THOUSANDS of homes could be swallowed by the sea if conservationists get their way and allow sea defences to be breached to create new wetland habitation.

English Nature and the Environment Agency believe it will cost too much to maintain the concrete wall near Winterton in the long term.

In a report which will send shockwaves throughout North Norfolk, they suggest it could be left to collapse, therefore allowing the sea to eventually engulf six villages and hundreds of isolated homesteads.

The study known as CHaMPS (Coastal Habitat Management Plan), which will be considered by planners responsible for protecting Norfolk’s coastline, concludes that in the long run it might prove too costly to keep maintaining the existing concrete sea wall.

The report states: “The saline flooding of northern Broadland resulting from a major breach of the dunes, would, of course, represent a major human tragedy involving six villages and numerous isolated house and farms.”

The villages most likely to be threatened include Sea Palling, Eccles, Waxham, Horsey, Hickling and Potter Heigham, while erosion could see between 70 and 260 metres of coastline at Winterton itself lost over the next century. The report added the area flooded could be restricted to 6,500 hectares if extra defences were built at Potter Heigham and Stalham.

It continued: “Given the fact that such a major change in the coastal landscape is not likely to occur for at least 100 years, it would be possible to consider adjustment to long-term planning objectives so that socio-economic interests would not be adversely affected.

“The conservation value of such a steep change in the management of this critical coastal area would be immense, while the alternative, in terms of continued and increasingly expensive and potentially unsustainable defences, is difficult to contemplate over a period of more than two centuries.

“It is clear though, that further study of the proposal would be required, particularly with respect to the viability of other long-term coastal defence options.

“In this context it is important that continued monitoring of the Winterton frontage is undertaken in order to determine the accuracy of the predictions made in this CHaMP.

“Only with additional and longer-term datasets can informed decisions on the future sustainability and strategic direction of coastal defence requirements be made for this stretch of the Norfolk coastline.”

Peter Lambley, English Nature’s conservation officer for the Norfolk coast, was quick to stress the ideas were still subject to a much wider consultation process.

He said: “The CHaMPS is a contribution to the debate on this length of coast which will be built into the Shoreline Management Plan which is in development.”

But families in Winterton have been rocked by the suggestion the sea could be allowed to swallow swathes of land and forever change the landscape of the Norfolk coast. Shirley Weymouth, Great Yarmouth Borough councillor for Winterton and Somerton, has called a meeting which will include representatives from English Nature, the Environment Agency, the Broads Authority and various local authorities.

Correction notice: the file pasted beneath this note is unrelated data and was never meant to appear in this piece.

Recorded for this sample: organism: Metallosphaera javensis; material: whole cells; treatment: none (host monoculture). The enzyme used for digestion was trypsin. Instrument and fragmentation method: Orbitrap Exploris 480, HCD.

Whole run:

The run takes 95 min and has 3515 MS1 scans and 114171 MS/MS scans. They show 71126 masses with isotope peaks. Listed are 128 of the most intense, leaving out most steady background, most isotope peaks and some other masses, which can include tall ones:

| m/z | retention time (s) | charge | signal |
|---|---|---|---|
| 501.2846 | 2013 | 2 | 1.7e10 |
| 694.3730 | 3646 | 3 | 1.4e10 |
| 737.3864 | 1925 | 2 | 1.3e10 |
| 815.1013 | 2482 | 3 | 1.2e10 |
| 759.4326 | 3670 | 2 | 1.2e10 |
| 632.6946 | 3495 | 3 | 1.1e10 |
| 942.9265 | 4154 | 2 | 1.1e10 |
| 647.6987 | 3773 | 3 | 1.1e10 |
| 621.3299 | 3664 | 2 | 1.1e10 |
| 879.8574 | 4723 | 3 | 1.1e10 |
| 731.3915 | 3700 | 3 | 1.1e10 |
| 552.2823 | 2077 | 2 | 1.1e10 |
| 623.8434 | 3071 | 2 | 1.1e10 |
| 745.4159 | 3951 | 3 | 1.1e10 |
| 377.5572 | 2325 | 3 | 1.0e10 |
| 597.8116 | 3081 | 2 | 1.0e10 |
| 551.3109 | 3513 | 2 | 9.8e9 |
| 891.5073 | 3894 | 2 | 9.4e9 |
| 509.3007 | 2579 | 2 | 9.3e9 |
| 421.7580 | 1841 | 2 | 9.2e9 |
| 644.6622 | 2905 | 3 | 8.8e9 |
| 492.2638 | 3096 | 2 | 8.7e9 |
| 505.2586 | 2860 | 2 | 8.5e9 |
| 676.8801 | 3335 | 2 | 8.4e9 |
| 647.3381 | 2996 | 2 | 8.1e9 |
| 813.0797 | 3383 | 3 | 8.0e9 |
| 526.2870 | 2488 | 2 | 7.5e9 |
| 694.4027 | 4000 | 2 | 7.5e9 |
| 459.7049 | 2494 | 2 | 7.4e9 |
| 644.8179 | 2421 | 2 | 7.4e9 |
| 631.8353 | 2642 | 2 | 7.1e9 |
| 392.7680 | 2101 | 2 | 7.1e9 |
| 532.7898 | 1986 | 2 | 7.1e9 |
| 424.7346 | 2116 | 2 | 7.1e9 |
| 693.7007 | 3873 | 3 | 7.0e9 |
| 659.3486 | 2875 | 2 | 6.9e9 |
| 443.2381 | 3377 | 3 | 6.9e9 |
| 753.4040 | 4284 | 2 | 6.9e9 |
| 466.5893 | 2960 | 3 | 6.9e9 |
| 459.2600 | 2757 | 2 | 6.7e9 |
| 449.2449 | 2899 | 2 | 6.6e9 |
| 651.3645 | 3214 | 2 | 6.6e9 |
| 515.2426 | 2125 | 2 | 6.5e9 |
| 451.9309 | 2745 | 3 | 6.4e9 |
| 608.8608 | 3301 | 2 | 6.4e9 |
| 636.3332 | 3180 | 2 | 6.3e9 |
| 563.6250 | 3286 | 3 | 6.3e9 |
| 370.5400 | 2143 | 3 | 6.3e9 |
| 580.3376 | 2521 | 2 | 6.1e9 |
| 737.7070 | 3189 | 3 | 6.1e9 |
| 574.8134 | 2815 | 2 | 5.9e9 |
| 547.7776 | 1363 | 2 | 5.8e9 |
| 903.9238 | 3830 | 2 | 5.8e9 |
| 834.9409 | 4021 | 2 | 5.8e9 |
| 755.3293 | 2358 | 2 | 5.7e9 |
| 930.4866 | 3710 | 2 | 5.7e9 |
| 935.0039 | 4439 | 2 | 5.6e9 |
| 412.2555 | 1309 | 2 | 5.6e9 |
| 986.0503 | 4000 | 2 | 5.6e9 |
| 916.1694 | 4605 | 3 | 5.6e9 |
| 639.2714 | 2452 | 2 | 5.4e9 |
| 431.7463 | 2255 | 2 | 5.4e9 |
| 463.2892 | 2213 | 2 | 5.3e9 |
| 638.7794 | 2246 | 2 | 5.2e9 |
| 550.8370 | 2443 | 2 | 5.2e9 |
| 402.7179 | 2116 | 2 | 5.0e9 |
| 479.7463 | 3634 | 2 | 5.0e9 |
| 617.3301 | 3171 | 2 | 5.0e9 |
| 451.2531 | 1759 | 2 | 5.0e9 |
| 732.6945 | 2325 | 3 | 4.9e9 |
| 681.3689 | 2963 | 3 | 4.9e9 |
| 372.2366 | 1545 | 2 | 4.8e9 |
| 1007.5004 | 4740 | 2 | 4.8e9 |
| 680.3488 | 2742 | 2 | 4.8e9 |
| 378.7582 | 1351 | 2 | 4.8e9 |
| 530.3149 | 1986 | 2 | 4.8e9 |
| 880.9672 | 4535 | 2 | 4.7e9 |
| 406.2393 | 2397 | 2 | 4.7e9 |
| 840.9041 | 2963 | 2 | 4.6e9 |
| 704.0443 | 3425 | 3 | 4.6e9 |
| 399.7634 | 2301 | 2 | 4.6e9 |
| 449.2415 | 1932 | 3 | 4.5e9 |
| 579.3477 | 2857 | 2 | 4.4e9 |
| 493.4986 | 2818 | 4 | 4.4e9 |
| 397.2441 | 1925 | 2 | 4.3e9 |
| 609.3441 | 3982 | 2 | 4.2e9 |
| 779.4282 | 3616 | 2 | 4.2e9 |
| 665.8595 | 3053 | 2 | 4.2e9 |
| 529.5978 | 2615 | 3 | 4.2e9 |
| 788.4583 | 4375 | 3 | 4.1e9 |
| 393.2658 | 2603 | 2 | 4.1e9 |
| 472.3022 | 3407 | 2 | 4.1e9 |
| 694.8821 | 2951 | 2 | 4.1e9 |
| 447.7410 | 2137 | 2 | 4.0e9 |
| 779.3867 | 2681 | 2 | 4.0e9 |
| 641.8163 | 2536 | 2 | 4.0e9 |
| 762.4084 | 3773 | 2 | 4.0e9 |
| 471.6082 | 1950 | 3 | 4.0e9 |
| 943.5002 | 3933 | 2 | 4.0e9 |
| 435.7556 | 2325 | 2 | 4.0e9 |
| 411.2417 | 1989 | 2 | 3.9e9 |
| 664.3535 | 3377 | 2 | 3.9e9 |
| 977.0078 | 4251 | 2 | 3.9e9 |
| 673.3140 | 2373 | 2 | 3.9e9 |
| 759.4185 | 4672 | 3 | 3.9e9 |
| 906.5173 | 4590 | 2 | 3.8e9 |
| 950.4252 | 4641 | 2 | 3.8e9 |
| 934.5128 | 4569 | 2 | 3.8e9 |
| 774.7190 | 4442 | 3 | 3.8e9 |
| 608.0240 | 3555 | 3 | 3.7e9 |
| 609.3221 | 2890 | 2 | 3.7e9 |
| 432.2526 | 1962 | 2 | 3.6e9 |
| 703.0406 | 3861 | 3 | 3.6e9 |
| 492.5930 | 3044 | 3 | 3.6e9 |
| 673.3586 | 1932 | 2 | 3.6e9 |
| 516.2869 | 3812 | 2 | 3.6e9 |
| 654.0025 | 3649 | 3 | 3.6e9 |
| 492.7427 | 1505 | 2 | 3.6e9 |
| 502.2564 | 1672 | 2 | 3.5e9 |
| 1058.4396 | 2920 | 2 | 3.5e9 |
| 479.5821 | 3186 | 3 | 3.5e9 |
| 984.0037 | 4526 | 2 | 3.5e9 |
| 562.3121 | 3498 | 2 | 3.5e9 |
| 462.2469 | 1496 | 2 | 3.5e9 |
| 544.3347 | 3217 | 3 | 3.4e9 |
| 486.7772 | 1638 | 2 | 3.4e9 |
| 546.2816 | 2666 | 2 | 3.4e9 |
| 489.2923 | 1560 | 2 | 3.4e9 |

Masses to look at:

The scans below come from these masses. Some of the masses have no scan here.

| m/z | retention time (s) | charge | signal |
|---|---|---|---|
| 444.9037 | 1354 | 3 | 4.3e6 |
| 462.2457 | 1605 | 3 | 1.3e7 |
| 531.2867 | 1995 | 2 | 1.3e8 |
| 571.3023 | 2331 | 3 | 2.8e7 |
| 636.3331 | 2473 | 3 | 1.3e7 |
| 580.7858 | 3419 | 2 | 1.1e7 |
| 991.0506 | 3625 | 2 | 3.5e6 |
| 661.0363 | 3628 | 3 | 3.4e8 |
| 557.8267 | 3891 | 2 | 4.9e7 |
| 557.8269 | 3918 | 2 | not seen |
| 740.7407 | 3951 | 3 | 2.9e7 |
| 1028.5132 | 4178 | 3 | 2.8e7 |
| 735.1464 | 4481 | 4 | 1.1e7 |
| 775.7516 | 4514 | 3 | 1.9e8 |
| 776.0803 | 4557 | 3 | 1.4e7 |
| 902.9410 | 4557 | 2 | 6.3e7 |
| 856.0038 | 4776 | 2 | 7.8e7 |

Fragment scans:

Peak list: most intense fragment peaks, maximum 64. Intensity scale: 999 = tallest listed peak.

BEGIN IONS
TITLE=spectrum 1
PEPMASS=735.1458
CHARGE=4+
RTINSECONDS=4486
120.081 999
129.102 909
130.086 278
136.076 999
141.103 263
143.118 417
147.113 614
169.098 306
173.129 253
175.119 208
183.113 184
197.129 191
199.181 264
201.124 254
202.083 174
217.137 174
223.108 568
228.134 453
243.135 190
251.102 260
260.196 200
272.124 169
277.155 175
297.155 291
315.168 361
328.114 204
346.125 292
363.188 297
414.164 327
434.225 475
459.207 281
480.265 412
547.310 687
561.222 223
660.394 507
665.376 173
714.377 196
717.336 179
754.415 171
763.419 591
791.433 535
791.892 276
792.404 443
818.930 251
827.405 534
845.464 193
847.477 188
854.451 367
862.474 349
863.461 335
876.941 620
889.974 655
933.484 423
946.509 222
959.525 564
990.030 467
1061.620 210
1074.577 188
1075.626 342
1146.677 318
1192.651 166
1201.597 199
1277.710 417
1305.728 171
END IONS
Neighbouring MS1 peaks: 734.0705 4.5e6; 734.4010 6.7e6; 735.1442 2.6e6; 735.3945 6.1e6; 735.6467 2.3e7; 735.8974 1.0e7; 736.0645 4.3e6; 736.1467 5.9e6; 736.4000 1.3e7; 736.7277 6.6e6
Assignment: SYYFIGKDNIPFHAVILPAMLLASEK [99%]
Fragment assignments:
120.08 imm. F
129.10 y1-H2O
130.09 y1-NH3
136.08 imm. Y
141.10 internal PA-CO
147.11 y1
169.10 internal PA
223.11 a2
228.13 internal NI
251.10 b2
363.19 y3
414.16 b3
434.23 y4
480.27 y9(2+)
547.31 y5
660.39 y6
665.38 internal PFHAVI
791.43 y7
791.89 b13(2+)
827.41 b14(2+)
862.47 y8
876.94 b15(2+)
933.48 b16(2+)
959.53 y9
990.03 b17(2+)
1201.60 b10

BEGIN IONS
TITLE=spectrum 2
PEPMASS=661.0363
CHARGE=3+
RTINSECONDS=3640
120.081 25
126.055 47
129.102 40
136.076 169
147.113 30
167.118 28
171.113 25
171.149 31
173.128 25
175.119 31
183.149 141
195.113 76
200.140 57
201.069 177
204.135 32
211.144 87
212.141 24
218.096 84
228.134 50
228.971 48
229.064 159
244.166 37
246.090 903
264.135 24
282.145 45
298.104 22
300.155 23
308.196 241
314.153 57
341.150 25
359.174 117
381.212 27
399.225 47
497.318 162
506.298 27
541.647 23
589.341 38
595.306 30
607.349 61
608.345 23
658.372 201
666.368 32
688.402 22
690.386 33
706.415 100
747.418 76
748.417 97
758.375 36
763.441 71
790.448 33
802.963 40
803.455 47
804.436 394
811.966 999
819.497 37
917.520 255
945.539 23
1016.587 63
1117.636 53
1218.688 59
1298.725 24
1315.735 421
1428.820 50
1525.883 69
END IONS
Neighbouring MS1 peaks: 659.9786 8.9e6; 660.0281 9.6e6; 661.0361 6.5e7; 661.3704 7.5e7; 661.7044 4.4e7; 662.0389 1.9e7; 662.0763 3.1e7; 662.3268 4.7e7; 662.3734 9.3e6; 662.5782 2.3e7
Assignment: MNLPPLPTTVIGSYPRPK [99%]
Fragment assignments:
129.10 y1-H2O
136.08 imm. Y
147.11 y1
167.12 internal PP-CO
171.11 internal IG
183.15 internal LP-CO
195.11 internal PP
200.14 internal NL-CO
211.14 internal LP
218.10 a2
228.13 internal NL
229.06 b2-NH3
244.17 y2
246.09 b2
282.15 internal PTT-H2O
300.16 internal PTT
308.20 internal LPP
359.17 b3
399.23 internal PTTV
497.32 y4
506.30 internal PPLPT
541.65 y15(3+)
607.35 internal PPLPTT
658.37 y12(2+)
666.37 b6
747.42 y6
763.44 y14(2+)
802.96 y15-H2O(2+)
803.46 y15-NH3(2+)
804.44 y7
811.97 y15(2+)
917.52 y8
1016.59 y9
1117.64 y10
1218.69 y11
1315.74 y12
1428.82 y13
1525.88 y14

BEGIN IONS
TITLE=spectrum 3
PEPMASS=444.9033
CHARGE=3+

She said there was concern in Winterton over the erosion of the coastline, with predictions that water levels could rise by nearly a metre in the next 100 years.

She said: “Until we have had this meeting, I do not really know the ins and outs. That is why I have called the meeting. One party is saying one thing and another says another thing. We have got to get everyone together.”

The meeting will be held in the village at 7.30pm on Monday, September 29.

Work on the concrete wall started in 1953 after a surge tide broke through the existing defences and seven people died. The current wall was built in stages between 1953 and 1989.

Gary Watson, coastal geomorphologist at Anglian Coastal Authorities Group, based at North Norfolk District Council, will take a lead role in drawing up the Shoreline Management Plan for the county’s coastline.

He made it clear English Nature’s views would not be the only ones taken into account when the policy was drawn up next year and submitted to the Department for the Environment, Farming and Rural Affairs for funding approval.

Mr Watson said: “I do appreciate the environmental benefits, but English Nature do not take into account that thousands of people will be affected. English Nature’s report blatantly ignores the fact there are a lot of people who live there and we are probably talking about millions of pounds in compensation.”

Last month, several hundred protesters gathered on the rapidly-eroding clifftops at Happisburgh to spell out a human SOS to the Government.

Keith Harrison, parish representative of the Norfolk Coast Partnership, said the time to panic had not come yet. “There’s a new round of Shoreline Management Plans taking place at the moment which could say something completely different to what Champs say.”